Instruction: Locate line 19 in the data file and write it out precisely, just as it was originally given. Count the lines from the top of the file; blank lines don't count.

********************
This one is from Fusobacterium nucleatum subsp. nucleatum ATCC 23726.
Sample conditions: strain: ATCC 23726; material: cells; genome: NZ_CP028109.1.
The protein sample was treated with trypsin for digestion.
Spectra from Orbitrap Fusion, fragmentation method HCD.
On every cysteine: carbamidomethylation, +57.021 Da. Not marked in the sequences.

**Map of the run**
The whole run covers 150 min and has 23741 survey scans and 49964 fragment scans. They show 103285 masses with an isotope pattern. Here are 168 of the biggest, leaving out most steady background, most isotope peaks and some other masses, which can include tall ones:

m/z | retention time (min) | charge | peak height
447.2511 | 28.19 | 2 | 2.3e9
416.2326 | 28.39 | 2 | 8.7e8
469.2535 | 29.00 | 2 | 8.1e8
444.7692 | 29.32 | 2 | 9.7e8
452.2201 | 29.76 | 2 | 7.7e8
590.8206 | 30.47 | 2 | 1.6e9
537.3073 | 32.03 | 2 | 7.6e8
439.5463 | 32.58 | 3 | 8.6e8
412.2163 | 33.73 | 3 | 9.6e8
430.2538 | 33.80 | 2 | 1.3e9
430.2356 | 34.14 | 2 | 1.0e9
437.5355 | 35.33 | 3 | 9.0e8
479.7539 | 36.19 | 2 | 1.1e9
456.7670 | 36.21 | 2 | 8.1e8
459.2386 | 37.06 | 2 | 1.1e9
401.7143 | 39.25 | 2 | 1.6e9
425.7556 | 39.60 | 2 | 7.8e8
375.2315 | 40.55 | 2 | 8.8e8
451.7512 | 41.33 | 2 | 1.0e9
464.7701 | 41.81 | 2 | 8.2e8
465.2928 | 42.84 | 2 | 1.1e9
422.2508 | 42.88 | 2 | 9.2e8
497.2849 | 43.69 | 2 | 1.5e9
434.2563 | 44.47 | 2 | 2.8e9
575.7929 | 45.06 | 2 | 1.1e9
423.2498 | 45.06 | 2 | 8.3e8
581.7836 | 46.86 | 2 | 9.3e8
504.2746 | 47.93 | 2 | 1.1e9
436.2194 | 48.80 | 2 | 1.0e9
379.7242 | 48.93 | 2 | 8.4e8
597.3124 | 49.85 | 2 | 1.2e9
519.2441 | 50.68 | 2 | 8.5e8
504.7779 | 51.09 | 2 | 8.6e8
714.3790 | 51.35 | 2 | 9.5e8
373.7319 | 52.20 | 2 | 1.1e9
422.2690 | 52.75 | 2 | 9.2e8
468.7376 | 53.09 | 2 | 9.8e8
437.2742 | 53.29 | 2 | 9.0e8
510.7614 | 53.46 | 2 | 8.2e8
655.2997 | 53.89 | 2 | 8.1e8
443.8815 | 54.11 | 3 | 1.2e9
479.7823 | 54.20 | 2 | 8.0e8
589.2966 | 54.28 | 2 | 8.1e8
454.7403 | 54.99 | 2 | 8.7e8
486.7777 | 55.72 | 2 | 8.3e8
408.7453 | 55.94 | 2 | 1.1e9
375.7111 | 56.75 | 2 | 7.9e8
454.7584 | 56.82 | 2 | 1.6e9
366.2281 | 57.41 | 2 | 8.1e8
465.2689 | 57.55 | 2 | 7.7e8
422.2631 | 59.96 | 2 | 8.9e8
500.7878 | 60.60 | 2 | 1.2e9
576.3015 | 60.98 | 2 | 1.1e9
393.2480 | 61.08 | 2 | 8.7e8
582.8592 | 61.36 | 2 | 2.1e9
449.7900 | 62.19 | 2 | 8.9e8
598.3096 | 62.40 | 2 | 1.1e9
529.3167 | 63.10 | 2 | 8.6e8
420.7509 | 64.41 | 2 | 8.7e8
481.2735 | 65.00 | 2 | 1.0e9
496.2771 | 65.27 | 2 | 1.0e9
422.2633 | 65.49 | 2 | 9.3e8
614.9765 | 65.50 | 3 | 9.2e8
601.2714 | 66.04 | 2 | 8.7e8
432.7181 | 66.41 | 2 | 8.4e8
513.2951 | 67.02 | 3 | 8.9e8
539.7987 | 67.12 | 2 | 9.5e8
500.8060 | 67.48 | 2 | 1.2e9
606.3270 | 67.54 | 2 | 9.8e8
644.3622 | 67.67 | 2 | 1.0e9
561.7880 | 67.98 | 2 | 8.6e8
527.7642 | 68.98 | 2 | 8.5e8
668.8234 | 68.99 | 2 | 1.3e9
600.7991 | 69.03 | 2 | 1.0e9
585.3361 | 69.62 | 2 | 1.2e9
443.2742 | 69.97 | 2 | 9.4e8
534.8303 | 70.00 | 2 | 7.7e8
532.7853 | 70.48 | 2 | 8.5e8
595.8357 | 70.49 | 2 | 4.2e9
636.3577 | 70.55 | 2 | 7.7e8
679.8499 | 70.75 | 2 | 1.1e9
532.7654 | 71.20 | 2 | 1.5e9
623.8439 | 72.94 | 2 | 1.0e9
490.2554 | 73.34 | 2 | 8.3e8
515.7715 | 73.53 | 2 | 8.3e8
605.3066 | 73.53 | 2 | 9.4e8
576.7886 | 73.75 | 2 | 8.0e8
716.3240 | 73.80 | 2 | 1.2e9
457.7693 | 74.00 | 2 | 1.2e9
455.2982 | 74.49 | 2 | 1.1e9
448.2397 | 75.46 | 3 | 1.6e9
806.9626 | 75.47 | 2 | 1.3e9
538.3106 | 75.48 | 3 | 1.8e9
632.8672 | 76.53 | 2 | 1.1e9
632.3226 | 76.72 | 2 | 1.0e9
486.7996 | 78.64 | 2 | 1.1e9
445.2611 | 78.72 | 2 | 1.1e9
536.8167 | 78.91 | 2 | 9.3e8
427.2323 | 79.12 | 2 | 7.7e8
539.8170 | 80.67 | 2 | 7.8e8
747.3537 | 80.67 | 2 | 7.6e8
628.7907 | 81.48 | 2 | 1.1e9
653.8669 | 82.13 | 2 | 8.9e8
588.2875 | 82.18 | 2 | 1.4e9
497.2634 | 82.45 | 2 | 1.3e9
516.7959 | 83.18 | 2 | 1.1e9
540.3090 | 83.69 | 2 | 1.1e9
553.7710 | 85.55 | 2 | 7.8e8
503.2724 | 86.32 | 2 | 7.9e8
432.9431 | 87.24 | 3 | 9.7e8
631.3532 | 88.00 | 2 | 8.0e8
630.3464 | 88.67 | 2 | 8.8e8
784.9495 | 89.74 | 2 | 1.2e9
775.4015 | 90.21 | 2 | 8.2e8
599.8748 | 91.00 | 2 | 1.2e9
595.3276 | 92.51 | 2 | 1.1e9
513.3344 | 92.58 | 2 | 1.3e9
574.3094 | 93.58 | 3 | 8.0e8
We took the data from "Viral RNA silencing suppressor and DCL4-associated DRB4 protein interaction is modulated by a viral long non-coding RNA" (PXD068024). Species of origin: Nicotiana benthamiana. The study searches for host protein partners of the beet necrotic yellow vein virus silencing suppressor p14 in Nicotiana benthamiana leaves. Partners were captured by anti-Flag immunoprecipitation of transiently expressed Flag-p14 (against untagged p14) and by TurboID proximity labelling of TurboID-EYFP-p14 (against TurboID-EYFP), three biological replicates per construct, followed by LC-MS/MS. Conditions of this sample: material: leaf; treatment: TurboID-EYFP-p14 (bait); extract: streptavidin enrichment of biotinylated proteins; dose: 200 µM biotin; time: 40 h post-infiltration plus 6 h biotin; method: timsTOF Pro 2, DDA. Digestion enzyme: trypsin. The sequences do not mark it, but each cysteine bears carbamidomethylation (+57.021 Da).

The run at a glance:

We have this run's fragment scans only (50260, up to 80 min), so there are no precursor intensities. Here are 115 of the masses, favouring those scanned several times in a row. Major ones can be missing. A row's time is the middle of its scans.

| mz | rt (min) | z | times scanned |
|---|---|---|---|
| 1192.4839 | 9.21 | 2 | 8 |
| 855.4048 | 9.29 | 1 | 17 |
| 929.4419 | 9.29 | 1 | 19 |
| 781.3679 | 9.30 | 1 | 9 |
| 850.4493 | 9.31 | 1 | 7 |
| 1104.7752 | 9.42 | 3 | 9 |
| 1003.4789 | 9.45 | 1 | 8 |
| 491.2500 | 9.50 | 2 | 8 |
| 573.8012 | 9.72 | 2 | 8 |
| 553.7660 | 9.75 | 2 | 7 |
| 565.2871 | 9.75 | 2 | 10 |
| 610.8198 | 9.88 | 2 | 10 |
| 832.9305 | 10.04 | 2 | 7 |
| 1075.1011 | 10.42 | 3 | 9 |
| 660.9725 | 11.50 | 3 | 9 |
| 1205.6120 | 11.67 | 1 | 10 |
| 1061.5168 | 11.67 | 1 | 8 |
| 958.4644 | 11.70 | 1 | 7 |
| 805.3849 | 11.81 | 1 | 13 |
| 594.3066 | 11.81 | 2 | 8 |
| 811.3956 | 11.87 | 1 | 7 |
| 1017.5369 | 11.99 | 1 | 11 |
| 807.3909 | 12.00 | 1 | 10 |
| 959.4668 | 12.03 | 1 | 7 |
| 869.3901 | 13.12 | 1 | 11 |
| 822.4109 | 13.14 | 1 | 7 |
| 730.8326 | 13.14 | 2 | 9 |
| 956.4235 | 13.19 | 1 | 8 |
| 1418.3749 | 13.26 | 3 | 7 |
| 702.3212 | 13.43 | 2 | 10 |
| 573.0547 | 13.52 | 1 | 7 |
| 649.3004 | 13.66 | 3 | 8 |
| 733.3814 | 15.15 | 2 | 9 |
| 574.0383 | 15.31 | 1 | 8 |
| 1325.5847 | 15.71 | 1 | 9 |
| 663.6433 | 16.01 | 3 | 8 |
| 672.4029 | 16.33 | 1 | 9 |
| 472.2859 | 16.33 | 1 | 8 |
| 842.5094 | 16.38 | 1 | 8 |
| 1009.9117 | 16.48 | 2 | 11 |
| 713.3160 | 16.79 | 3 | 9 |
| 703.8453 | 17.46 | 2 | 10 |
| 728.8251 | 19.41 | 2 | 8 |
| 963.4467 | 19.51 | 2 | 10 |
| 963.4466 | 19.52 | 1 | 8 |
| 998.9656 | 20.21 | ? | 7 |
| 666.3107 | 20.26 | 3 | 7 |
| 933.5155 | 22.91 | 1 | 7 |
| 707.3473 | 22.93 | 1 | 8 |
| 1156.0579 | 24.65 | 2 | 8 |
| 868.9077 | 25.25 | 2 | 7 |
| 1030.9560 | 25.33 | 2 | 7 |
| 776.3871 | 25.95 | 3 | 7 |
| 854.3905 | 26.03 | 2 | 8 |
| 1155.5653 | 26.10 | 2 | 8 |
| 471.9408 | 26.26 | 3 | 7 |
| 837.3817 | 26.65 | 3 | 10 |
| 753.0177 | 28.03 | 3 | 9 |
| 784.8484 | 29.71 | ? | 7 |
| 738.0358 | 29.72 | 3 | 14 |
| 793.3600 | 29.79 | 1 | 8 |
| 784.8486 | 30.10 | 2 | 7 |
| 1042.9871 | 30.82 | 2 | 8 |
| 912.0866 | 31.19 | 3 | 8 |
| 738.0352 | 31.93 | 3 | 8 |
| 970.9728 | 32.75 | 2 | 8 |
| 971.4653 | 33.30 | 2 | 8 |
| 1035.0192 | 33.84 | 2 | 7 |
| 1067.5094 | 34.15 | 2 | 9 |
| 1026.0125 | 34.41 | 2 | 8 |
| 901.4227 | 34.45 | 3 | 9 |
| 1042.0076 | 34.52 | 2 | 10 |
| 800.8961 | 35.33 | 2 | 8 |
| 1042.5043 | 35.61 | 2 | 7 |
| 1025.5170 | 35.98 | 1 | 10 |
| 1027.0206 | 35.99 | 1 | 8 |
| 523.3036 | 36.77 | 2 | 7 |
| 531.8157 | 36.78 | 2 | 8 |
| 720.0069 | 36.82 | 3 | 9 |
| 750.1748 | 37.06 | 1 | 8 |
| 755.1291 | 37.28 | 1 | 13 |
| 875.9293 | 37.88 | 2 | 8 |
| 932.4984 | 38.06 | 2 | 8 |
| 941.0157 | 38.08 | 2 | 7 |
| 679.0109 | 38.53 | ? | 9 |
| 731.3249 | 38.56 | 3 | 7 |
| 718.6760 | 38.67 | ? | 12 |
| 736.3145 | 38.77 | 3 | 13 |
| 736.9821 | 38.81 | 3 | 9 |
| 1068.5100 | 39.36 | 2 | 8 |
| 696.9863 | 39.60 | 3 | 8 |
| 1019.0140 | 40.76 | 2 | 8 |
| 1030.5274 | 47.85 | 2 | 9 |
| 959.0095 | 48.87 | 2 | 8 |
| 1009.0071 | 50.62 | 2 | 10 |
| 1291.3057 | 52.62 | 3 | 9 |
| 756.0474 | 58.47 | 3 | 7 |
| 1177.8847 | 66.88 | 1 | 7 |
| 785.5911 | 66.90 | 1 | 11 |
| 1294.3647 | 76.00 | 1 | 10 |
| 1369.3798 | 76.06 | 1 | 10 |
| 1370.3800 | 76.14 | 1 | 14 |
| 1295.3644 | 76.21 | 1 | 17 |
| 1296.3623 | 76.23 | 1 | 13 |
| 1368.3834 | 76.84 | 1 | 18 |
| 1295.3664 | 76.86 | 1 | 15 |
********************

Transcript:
430.2356 | 34.14 | 2 | 1.0e9